When I discovered Todoist I’d already tried many different To Do apps (ahhh Remember the Milk was almost the one…) and Todoist stuck with me because it let me customise it just enough for what I needed, worked across multi-OSes, and had very little functionality that I didn’t need. Alas a job move meant I could no longer use it for work purposes and my home use requirements weren’t as grand so… hello Apple Reminders! I have a few different lists in there, it handles reminders and recurring tasks well and does everything I need and, it’s built into iOS so in that sense it’s “free”, renewing Todoist would cost me £47.99 a year.
Ditching Todoist was a simple enough value equation in that instance, and I’ve found that after brief comparison that same value equation held true with a few others apps that I used to use, so much so that the number of subscriptions I currently have is down to 6 – one of those is Apple TV+, one is the free 1 year membership of Balance (more on meditation apps later!) which I’ve not really enjoyed so won’t take forward, and one is for a Tour Tracker app for following cycling events in real time (at £2.99 I didn’t mind a one off ‘purchase’ to try it in full but I won’t renew this one either).
Which means, for apps that I will continue to use for the foreseeable future, I currently only pay subscriptions for:
– Carrot Weather – largely for the Apple Watch complications – £2.29
– Day One – my journaling app of choice* – £31.99
– Overcast – my podcast app of choice – £8.99
Ohhh and we pay for a Spotify Family sub as well because we both use it.
I do like that a lot of apps these days come with free trials, with a few days to use the app before the subscription price is charged, so I can happily try them out – although I do wish they’d let me have more than a week, sometimes I barely get near my phone as it is, so I can’t prioritise trying a new app I MIGHT use in the future in that limited amount of time. Gimme a month then charge me?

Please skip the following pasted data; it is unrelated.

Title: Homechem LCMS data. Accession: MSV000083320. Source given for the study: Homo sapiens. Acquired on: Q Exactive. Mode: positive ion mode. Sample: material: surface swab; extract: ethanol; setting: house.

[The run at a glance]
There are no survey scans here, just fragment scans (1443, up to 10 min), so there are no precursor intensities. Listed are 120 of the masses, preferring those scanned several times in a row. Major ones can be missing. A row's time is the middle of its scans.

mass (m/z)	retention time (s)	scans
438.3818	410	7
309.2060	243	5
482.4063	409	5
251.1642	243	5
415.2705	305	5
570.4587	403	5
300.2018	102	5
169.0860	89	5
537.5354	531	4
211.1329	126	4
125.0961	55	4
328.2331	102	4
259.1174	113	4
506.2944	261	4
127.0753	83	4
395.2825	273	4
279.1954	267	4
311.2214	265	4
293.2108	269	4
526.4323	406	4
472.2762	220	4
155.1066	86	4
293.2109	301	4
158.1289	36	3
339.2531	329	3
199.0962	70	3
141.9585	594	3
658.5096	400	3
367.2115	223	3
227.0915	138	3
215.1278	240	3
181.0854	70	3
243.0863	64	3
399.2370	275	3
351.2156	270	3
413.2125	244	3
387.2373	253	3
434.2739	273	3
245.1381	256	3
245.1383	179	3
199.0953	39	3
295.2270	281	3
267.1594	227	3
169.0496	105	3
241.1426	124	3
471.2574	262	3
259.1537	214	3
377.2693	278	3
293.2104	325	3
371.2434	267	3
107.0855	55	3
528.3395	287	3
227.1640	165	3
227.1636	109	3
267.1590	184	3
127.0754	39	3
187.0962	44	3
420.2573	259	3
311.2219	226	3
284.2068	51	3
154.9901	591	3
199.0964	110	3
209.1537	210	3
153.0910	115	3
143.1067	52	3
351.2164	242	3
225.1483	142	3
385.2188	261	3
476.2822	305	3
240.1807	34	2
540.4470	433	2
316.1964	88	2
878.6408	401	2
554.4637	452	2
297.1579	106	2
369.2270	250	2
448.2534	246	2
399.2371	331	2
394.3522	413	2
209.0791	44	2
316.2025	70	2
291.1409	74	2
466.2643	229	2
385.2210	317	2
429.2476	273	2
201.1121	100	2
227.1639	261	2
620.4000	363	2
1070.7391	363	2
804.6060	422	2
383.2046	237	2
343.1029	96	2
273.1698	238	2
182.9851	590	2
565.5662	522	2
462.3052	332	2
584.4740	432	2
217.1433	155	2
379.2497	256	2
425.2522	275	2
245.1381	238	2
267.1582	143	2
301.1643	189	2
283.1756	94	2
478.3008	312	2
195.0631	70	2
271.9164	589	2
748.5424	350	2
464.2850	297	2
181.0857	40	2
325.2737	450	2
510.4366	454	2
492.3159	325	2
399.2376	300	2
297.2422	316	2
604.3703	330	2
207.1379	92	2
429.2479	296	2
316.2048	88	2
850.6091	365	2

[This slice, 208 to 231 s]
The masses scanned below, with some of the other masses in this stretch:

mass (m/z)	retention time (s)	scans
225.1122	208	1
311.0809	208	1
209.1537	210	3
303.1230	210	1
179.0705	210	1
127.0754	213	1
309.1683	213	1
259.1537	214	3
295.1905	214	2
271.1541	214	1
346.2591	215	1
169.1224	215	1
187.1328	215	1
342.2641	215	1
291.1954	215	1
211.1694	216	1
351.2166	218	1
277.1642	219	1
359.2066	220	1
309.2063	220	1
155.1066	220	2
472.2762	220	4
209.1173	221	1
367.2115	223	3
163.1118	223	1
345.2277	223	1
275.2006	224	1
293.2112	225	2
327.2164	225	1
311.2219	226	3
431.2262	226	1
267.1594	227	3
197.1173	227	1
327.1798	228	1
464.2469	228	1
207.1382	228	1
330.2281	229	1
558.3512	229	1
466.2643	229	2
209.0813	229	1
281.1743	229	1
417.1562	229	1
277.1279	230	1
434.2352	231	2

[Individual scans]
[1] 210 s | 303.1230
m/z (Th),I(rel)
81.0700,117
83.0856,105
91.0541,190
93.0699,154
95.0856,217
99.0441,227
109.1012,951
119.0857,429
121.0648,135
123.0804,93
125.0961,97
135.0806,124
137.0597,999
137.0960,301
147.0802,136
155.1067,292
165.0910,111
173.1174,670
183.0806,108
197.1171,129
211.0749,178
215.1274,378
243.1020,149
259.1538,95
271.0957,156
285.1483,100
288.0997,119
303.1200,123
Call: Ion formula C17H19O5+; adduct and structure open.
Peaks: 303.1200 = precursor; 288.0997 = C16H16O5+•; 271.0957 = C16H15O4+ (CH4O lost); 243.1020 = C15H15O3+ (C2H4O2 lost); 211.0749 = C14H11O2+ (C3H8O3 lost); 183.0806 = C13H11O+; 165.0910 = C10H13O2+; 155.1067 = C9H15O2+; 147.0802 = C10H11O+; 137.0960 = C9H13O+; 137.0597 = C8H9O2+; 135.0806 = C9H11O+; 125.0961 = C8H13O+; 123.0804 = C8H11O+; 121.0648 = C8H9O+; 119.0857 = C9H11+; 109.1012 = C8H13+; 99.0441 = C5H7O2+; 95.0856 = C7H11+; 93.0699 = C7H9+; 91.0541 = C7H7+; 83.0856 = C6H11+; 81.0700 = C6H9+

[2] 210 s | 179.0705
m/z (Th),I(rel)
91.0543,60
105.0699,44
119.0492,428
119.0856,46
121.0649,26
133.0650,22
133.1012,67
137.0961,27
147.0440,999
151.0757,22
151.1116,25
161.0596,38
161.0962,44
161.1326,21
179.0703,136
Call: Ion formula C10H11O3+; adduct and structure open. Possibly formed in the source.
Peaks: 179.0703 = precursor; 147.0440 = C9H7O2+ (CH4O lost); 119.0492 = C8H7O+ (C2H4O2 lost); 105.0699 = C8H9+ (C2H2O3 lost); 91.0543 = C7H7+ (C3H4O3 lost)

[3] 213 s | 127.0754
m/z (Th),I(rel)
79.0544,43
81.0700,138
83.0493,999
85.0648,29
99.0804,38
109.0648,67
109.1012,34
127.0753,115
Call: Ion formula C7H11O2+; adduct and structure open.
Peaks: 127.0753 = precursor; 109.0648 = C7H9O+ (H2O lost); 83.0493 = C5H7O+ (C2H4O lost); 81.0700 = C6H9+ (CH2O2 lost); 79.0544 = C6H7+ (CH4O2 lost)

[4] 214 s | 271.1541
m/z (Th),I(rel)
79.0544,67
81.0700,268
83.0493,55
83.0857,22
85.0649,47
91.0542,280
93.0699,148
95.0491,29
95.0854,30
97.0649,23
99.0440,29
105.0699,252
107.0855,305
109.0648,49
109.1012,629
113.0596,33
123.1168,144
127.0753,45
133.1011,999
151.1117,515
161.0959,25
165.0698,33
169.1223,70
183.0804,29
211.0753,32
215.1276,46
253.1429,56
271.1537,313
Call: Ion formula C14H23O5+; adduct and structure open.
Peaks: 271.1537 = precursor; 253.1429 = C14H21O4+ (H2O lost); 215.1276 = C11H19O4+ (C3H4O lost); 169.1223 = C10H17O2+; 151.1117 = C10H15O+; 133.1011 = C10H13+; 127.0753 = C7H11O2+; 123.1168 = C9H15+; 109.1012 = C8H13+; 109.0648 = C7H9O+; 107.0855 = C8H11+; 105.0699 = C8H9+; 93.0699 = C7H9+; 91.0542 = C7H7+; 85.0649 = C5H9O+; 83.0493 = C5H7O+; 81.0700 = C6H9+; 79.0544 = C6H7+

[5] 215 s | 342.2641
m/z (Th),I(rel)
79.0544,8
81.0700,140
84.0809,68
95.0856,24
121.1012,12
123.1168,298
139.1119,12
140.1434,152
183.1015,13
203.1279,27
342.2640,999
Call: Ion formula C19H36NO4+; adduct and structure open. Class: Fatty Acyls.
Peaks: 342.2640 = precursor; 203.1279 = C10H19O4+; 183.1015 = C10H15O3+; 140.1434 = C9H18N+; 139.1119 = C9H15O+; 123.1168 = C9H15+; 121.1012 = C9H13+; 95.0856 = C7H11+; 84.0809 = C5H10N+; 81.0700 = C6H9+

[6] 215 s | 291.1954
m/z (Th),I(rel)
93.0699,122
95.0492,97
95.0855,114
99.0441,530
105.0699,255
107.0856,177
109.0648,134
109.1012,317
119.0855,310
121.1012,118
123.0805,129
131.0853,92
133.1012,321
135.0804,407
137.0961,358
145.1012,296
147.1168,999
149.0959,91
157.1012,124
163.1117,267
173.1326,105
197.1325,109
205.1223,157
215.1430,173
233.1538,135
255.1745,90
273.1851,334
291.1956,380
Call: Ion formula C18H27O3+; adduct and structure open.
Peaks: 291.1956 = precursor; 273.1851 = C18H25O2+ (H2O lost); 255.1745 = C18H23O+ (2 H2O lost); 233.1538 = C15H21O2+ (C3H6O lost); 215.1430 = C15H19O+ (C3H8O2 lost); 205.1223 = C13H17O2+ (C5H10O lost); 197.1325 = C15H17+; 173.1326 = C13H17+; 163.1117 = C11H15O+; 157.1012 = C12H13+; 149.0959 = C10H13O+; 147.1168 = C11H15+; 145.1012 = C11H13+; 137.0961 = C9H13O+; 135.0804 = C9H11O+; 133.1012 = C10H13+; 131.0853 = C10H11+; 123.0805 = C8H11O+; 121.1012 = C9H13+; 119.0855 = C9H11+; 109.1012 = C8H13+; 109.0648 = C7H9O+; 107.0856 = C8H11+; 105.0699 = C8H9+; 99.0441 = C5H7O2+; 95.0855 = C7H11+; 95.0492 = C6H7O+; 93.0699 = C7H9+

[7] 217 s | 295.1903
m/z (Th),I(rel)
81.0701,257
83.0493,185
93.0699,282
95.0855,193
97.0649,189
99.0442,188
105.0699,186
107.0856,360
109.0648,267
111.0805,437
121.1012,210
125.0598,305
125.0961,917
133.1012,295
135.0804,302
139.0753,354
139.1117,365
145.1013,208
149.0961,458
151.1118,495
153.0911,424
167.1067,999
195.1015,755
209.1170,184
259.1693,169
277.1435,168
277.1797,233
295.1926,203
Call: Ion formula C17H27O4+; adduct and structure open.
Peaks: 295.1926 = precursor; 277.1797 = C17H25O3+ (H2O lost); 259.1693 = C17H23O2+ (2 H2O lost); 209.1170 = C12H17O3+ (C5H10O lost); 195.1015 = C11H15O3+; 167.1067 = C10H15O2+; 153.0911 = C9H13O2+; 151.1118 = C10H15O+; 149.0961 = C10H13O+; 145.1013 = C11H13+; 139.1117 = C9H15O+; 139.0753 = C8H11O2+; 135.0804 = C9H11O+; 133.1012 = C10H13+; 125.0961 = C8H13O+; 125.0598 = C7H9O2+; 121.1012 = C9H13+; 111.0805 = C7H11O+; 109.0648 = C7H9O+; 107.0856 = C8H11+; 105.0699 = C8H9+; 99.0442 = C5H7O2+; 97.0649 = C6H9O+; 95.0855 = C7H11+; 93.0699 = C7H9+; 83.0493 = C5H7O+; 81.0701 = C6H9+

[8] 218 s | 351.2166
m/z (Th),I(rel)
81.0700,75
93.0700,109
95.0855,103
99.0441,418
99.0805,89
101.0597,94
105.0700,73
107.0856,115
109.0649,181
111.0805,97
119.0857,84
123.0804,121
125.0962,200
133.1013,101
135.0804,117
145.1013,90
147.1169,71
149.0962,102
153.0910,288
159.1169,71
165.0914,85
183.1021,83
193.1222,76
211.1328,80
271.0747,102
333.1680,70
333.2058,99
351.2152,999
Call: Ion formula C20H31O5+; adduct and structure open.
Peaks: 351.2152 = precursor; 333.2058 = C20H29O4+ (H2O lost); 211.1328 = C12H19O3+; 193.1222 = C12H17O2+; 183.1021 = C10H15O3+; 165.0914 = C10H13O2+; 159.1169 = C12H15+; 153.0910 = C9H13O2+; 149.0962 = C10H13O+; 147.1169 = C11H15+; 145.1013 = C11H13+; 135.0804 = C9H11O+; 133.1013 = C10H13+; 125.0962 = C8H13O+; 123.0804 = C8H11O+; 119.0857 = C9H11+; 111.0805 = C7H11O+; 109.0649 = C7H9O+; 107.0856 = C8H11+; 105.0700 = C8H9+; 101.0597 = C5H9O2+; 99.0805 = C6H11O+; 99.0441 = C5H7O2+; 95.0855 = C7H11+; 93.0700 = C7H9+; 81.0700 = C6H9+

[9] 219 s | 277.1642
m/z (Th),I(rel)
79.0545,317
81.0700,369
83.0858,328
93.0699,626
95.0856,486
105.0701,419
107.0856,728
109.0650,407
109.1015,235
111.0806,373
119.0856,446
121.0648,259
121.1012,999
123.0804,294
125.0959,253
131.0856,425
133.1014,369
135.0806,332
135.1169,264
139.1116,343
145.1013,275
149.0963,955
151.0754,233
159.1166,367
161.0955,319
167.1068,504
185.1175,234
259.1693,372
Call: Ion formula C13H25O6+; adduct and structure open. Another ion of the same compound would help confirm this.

I know for many people there is a view that apps should be free/cheap and that is why subscription models charging upwards of £40-50 a year cause some people to baulk (and then complain loudly) and even though I value the time and effort that goes into making good software, these prices do make me swither, even though I know they really shouldn’t.
I’m not sure how to get past that initial reaction and maybe I never will; growing up in a world where shareware was the most popular way of getting new apps (for “free” thanks to relying on the honour system of ‘pay if you like it/use it’) meant that software has never been something to which I attach a large monetary value. And of course it doesn’t help that these days an operating system isn’t just a platform but a plethora of free apps, even if you don’t want to use them they are still there to remind you, hey you got this for free (I know, I’m paying for these apps just by having an iPhone).
Hmmmmm, I wonder what would happen if Apple started charging for each app; Ohh you want a messages app, that’ll be £20 a month thanks, a phone app you say, another £10 a month, a camera app will be £15 a month…. I know it’ll never happen but I can’t help wondering if there was a unique cost on every single app, no matter who provided it.
As ever, writing these posts is enlightening for me. Turns out my thoughts and approach to purchasing software is not fixed and, like many people, I have a definite ‘grudge’ when it comes to paying money for apps. What I’m starting to realise is that it is my own sense of value – in terms of how often I use an app, how useful I find it, and how well it works with the way I think – that drives me towards a decision on parting with money for it, or not.
I feel a little sorry for app developers, finding that sweet spot of user experience, usability, utility, and price is a hard one. Yet some have managed it and, as I continue to discover and try new apps, I’ve no doubt what I pay for and what I use will continue to evolve. Ohh yes, we users are nothing if not fickle.